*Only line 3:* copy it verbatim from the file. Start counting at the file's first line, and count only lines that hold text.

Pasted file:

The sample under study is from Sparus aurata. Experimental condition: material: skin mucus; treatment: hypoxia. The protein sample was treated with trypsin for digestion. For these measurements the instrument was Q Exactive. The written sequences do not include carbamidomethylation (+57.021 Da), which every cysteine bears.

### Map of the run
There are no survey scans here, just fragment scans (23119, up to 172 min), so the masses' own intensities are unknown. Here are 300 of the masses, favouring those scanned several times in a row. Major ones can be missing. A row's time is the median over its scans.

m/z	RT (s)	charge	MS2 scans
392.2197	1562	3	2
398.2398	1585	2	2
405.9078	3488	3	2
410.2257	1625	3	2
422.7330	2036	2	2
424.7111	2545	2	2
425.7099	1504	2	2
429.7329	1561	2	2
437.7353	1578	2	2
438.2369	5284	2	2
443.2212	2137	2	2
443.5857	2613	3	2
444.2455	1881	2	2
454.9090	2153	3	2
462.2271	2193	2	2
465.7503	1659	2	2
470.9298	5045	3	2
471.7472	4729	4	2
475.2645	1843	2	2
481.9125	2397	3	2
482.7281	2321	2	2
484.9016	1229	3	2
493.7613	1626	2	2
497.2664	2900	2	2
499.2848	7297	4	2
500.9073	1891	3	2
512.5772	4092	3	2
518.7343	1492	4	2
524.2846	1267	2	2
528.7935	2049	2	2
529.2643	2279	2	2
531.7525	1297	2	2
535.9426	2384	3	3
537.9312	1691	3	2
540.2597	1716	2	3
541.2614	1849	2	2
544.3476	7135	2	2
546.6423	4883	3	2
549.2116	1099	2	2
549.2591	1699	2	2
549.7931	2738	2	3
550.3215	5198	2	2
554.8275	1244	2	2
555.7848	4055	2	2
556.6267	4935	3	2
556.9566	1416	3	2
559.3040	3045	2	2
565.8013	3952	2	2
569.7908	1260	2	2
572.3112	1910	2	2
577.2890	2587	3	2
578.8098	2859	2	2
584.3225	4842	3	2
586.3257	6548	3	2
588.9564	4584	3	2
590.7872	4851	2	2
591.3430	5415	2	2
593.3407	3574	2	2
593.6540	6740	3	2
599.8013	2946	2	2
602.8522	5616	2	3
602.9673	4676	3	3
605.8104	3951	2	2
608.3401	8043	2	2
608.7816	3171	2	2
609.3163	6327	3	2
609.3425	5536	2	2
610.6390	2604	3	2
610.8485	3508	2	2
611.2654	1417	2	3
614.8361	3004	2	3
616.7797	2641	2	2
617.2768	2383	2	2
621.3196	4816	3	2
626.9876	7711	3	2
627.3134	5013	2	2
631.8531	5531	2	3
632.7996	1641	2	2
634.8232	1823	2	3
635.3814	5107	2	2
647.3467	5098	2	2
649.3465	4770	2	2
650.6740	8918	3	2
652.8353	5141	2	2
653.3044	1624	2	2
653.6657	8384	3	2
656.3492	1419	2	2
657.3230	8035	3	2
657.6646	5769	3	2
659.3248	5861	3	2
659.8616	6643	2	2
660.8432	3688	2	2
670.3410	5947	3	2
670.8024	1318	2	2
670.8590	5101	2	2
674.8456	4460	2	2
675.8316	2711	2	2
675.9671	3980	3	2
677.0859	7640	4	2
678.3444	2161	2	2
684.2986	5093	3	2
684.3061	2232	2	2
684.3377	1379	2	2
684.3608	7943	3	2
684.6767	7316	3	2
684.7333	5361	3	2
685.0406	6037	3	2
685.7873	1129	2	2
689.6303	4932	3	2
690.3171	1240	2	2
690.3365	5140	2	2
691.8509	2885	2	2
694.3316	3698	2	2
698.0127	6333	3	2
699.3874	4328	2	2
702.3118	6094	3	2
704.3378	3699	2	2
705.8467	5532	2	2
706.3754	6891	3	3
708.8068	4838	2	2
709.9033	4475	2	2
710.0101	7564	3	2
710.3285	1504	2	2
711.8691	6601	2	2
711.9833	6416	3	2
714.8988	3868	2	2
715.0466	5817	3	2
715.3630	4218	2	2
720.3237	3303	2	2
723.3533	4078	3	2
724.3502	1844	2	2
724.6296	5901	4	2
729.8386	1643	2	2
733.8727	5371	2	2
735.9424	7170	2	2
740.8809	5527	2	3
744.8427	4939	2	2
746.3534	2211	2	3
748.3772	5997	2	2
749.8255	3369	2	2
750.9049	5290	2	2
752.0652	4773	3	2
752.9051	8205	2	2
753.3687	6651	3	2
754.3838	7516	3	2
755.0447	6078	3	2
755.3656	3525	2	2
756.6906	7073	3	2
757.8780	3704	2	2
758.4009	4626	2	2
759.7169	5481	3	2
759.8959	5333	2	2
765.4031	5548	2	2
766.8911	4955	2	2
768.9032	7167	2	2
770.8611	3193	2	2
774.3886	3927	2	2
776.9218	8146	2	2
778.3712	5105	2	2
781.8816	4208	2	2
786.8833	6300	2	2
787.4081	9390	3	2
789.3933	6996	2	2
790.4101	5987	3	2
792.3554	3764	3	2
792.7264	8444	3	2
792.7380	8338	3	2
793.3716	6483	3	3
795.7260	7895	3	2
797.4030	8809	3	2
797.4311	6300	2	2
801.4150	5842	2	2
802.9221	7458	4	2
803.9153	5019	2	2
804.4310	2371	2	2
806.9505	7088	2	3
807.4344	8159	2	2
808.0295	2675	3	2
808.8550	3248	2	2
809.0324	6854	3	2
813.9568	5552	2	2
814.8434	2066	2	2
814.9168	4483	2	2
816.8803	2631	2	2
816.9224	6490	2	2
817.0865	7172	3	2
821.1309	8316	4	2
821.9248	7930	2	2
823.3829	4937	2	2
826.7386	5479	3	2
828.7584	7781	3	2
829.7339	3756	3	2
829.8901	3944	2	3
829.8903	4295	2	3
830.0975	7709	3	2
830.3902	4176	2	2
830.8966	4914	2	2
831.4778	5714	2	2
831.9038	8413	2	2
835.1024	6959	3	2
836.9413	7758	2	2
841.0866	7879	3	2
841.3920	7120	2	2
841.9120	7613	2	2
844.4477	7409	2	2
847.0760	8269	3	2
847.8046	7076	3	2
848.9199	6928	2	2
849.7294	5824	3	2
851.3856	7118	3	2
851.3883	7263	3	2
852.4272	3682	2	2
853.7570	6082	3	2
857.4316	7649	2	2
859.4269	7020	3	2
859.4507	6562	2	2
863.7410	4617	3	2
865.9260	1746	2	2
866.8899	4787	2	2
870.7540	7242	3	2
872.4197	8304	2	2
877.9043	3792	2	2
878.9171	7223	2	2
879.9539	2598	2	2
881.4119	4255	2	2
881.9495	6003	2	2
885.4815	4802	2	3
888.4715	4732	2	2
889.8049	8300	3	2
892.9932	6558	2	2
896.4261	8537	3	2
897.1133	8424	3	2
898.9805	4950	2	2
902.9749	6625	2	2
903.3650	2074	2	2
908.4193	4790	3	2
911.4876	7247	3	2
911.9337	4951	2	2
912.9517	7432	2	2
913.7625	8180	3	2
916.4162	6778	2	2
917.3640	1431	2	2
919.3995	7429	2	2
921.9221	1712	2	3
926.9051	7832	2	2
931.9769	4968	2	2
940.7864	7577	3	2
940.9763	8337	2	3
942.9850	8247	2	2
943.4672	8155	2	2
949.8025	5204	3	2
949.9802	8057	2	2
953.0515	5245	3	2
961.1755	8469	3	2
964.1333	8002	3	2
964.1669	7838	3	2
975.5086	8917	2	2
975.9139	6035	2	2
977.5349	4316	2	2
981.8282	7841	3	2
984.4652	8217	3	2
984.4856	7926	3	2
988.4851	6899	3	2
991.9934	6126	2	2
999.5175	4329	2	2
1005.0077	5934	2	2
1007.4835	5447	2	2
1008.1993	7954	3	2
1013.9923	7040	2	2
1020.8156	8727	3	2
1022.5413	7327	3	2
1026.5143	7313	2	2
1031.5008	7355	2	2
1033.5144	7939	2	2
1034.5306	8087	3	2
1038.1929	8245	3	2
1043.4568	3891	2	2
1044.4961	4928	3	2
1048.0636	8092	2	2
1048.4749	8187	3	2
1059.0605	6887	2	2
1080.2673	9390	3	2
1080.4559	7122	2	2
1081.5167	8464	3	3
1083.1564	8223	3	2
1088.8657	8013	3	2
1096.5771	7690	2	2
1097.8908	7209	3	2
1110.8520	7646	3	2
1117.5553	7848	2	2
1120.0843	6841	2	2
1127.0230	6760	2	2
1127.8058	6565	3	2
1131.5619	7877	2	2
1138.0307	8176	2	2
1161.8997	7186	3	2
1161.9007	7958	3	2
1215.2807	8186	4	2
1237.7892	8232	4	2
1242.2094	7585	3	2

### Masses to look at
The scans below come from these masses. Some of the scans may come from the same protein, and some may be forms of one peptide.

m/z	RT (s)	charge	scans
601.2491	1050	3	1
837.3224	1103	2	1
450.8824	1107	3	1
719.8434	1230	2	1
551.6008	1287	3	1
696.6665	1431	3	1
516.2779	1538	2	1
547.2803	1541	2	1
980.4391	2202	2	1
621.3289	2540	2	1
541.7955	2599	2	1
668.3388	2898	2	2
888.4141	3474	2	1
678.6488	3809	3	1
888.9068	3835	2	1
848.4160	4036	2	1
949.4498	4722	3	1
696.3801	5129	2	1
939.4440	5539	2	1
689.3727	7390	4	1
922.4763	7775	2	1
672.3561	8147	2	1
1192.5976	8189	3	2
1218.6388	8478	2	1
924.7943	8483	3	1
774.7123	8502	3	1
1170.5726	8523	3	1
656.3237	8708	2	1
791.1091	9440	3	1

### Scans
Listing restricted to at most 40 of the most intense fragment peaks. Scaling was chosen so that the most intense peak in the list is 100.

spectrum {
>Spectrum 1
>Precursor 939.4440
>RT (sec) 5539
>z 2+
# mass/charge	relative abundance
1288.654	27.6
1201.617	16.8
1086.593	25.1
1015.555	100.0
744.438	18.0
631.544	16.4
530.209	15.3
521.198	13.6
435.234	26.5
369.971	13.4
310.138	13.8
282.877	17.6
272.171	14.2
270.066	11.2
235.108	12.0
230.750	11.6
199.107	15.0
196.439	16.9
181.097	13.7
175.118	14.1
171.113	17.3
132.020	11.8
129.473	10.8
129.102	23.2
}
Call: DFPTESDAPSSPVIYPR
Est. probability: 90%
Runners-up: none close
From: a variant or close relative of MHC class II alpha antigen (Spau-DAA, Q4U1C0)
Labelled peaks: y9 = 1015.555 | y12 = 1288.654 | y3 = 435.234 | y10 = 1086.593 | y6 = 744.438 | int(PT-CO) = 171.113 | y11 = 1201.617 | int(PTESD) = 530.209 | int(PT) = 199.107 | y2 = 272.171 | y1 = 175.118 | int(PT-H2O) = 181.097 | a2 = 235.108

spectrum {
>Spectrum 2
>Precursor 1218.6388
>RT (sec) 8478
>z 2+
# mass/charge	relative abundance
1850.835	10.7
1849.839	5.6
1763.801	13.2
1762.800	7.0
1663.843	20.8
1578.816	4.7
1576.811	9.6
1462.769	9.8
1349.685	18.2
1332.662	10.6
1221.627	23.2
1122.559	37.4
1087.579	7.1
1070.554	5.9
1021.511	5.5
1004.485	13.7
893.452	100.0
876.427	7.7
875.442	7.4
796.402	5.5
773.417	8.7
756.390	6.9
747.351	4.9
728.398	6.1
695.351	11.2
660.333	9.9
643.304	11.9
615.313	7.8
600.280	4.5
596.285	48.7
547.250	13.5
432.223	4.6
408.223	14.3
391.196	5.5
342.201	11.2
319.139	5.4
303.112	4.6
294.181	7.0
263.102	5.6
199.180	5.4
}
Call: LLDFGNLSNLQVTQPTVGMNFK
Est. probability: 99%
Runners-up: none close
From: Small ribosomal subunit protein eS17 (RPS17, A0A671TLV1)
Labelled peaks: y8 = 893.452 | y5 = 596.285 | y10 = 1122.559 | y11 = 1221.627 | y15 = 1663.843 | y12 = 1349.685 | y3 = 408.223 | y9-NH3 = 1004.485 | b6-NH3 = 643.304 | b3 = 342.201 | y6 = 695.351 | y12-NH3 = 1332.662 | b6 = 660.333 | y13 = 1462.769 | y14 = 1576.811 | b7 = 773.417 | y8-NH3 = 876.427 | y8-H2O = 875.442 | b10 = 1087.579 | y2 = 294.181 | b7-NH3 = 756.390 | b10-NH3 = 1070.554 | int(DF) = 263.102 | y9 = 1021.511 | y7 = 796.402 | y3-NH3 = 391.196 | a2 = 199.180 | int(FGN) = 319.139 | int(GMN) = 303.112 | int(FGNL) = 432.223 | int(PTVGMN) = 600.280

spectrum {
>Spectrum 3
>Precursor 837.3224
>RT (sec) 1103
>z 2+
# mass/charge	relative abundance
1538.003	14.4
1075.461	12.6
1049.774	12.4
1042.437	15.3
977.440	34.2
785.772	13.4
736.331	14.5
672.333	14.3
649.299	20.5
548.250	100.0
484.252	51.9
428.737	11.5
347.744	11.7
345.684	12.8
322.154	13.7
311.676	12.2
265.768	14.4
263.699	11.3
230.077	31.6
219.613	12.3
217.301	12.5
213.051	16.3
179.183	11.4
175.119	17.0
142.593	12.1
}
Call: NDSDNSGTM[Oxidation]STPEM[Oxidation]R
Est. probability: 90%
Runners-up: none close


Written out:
There are no survey scans here, just fragment scans (23119, up to 172 min), so the masses' own intensities are unknown. Here are 300 of the masses, favouring those scanned several times in a row. Major ones can be missing. A row's time is the median over its scans.